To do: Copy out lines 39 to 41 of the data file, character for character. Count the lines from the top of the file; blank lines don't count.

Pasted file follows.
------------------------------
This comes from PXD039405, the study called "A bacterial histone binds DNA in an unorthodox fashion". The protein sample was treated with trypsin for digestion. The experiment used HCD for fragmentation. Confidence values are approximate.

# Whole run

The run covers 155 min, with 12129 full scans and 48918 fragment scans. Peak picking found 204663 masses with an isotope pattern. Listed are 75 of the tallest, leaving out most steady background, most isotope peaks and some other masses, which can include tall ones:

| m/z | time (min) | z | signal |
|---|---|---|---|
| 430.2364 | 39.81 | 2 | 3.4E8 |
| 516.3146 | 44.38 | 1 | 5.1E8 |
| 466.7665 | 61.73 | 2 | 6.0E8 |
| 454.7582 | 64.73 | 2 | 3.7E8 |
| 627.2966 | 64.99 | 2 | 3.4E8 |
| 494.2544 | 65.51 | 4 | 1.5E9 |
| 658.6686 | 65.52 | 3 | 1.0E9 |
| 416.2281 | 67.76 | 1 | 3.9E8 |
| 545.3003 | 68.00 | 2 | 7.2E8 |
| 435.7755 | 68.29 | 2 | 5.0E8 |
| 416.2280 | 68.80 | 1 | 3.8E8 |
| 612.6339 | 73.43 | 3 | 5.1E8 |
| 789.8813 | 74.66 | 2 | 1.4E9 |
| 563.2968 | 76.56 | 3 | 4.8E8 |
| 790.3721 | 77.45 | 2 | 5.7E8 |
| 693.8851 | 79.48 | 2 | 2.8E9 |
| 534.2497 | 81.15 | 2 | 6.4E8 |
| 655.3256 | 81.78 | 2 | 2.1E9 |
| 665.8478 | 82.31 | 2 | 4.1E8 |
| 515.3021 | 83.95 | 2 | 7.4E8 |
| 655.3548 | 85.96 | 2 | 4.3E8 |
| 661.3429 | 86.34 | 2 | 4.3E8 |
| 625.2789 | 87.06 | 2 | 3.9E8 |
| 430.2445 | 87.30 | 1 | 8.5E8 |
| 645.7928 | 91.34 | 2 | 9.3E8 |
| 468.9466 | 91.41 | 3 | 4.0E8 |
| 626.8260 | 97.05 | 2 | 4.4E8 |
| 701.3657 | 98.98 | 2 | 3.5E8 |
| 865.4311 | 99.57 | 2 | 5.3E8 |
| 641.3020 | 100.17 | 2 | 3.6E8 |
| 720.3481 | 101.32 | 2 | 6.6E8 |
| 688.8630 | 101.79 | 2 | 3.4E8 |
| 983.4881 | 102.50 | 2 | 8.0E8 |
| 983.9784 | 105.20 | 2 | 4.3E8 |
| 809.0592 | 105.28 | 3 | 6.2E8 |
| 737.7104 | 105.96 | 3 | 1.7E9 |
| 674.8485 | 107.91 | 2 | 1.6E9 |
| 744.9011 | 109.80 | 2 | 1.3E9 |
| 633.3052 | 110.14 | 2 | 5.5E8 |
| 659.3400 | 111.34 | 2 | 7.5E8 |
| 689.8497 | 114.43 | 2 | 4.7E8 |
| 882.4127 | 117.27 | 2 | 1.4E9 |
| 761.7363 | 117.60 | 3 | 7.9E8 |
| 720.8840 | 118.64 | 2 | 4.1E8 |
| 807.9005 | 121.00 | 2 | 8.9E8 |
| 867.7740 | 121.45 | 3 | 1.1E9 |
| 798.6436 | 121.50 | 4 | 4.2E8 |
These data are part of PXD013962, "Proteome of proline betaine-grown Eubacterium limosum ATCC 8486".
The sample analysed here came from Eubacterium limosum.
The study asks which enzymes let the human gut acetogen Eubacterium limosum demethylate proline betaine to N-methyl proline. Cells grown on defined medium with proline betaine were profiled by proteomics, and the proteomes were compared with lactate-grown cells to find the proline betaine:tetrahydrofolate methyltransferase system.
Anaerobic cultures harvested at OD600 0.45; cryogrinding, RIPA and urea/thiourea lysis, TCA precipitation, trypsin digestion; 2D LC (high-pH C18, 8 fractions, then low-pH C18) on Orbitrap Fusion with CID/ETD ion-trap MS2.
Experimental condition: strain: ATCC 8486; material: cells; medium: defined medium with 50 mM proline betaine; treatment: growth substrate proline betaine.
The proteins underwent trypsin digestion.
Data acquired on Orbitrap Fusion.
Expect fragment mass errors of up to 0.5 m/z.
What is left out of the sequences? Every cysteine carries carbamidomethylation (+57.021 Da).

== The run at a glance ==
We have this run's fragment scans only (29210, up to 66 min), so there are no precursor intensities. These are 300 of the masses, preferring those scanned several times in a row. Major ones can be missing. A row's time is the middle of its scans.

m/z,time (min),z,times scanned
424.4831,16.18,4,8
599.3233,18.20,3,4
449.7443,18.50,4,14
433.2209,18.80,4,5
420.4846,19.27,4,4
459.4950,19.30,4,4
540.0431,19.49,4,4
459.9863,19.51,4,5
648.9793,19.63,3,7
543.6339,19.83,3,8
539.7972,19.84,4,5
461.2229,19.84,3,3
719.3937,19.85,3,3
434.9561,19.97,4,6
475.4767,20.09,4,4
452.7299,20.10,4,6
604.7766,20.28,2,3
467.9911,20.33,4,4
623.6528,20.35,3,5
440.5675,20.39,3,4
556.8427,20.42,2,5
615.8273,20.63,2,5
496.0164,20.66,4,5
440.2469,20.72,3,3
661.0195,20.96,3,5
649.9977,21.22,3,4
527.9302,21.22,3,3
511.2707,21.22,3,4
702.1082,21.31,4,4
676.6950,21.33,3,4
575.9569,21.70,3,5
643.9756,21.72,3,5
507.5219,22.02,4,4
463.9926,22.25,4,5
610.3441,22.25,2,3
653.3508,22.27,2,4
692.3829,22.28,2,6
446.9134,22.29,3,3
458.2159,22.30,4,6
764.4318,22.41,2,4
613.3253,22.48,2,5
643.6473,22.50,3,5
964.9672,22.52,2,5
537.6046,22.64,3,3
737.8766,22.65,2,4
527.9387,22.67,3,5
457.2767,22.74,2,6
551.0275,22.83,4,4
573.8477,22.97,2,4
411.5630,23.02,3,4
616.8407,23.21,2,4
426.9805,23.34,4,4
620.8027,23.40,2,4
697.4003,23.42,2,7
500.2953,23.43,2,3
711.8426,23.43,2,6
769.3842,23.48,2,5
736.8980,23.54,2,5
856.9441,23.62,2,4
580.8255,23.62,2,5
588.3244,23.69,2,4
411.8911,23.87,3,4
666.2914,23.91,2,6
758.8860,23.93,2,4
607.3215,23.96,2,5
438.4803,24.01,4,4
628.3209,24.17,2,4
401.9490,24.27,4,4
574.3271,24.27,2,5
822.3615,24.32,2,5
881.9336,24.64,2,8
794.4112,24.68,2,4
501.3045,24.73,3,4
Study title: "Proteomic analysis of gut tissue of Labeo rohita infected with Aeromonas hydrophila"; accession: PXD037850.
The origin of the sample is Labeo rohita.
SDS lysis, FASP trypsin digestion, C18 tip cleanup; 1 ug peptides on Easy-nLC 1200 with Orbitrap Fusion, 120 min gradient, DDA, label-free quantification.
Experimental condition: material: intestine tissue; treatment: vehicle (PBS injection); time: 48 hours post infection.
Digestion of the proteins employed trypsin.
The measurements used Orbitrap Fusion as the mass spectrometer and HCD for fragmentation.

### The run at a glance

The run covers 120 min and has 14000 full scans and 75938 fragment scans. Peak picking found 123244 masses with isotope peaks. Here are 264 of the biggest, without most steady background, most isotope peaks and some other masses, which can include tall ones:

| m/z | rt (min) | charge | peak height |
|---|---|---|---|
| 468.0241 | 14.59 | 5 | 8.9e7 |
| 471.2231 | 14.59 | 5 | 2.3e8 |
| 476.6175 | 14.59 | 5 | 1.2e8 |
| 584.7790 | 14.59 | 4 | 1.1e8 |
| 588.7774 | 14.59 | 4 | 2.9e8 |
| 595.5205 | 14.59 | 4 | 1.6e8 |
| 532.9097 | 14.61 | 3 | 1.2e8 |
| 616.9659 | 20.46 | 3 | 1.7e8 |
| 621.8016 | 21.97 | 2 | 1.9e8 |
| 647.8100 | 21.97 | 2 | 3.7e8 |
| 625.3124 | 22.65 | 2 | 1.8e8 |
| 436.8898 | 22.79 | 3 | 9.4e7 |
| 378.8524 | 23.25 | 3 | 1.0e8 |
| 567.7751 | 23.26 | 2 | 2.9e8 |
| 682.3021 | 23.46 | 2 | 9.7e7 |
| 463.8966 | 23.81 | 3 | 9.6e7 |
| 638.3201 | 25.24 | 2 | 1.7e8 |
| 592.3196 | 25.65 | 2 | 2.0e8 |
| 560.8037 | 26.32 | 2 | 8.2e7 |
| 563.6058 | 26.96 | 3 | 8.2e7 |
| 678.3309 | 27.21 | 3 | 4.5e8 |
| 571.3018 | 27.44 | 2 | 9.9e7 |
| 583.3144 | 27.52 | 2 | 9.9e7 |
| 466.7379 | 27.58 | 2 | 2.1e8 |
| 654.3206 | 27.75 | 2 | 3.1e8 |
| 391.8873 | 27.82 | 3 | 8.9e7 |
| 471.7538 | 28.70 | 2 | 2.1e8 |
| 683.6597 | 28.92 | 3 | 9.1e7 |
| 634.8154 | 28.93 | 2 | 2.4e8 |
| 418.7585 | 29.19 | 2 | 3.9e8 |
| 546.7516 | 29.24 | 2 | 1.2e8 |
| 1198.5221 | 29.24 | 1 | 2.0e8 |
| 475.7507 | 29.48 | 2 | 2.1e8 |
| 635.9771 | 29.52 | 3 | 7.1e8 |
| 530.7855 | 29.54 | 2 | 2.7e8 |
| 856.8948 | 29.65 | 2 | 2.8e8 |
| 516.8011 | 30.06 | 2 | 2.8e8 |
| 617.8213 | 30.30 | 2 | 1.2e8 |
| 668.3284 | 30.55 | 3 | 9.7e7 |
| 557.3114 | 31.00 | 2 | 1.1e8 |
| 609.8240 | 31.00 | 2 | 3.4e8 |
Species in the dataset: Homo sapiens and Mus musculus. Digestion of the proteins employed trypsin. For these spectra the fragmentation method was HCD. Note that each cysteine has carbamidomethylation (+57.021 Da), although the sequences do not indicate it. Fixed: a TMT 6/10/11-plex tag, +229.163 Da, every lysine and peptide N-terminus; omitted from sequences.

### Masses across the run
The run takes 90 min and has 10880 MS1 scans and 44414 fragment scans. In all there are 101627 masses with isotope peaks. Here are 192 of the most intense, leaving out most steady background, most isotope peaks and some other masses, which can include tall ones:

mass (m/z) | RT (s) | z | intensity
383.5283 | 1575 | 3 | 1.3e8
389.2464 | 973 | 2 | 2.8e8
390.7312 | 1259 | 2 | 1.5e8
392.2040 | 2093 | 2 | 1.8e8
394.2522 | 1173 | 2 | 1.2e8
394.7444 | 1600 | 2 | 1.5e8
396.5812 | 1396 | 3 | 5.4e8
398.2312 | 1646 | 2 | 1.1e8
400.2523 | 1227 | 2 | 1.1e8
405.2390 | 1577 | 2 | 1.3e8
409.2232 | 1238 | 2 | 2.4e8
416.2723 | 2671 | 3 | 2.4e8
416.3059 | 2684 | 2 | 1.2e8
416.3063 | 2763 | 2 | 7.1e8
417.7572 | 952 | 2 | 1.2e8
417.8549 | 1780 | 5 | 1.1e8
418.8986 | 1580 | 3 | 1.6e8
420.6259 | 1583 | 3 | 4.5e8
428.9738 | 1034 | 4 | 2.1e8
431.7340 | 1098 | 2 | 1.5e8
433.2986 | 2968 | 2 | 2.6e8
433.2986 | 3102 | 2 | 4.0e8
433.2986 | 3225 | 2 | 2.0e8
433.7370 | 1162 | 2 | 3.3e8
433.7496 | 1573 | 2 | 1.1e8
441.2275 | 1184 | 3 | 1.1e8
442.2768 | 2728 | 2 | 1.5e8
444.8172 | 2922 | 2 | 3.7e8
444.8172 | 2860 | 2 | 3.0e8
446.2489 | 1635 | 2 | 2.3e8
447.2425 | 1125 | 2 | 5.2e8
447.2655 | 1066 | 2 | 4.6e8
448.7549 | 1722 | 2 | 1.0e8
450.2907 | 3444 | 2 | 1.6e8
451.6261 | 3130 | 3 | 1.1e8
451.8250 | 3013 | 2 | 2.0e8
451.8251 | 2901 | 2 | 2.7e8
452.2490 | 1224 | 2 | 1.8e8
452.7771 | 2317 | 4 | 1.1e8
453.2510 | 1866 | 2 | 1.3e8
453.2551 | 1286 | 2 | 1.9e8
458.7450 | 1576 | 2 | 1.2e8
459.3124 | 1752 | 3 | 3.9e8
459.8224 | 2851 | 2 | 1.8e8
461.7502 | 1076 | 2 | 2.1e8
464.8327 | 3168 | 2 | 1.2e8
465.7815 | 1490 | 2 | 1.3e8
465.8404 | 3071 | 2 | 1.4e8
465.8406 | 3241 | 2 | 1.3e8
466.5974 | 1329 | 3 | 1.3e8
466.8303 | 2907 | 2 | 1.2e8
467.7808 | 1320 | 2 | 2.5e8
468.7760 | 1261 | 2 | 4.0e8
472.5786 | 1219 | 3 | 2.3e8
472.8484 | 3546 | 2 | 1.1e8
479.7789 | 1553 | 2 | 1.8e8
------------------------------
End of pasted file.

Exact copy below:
| 983.9784 | 105.20 | 2 | 4.3E8 |
| 809.0592 | 105.28 | 3 | 6.2E8 |
| 737.7104 | 105.96 | 3 | 1.7E9 |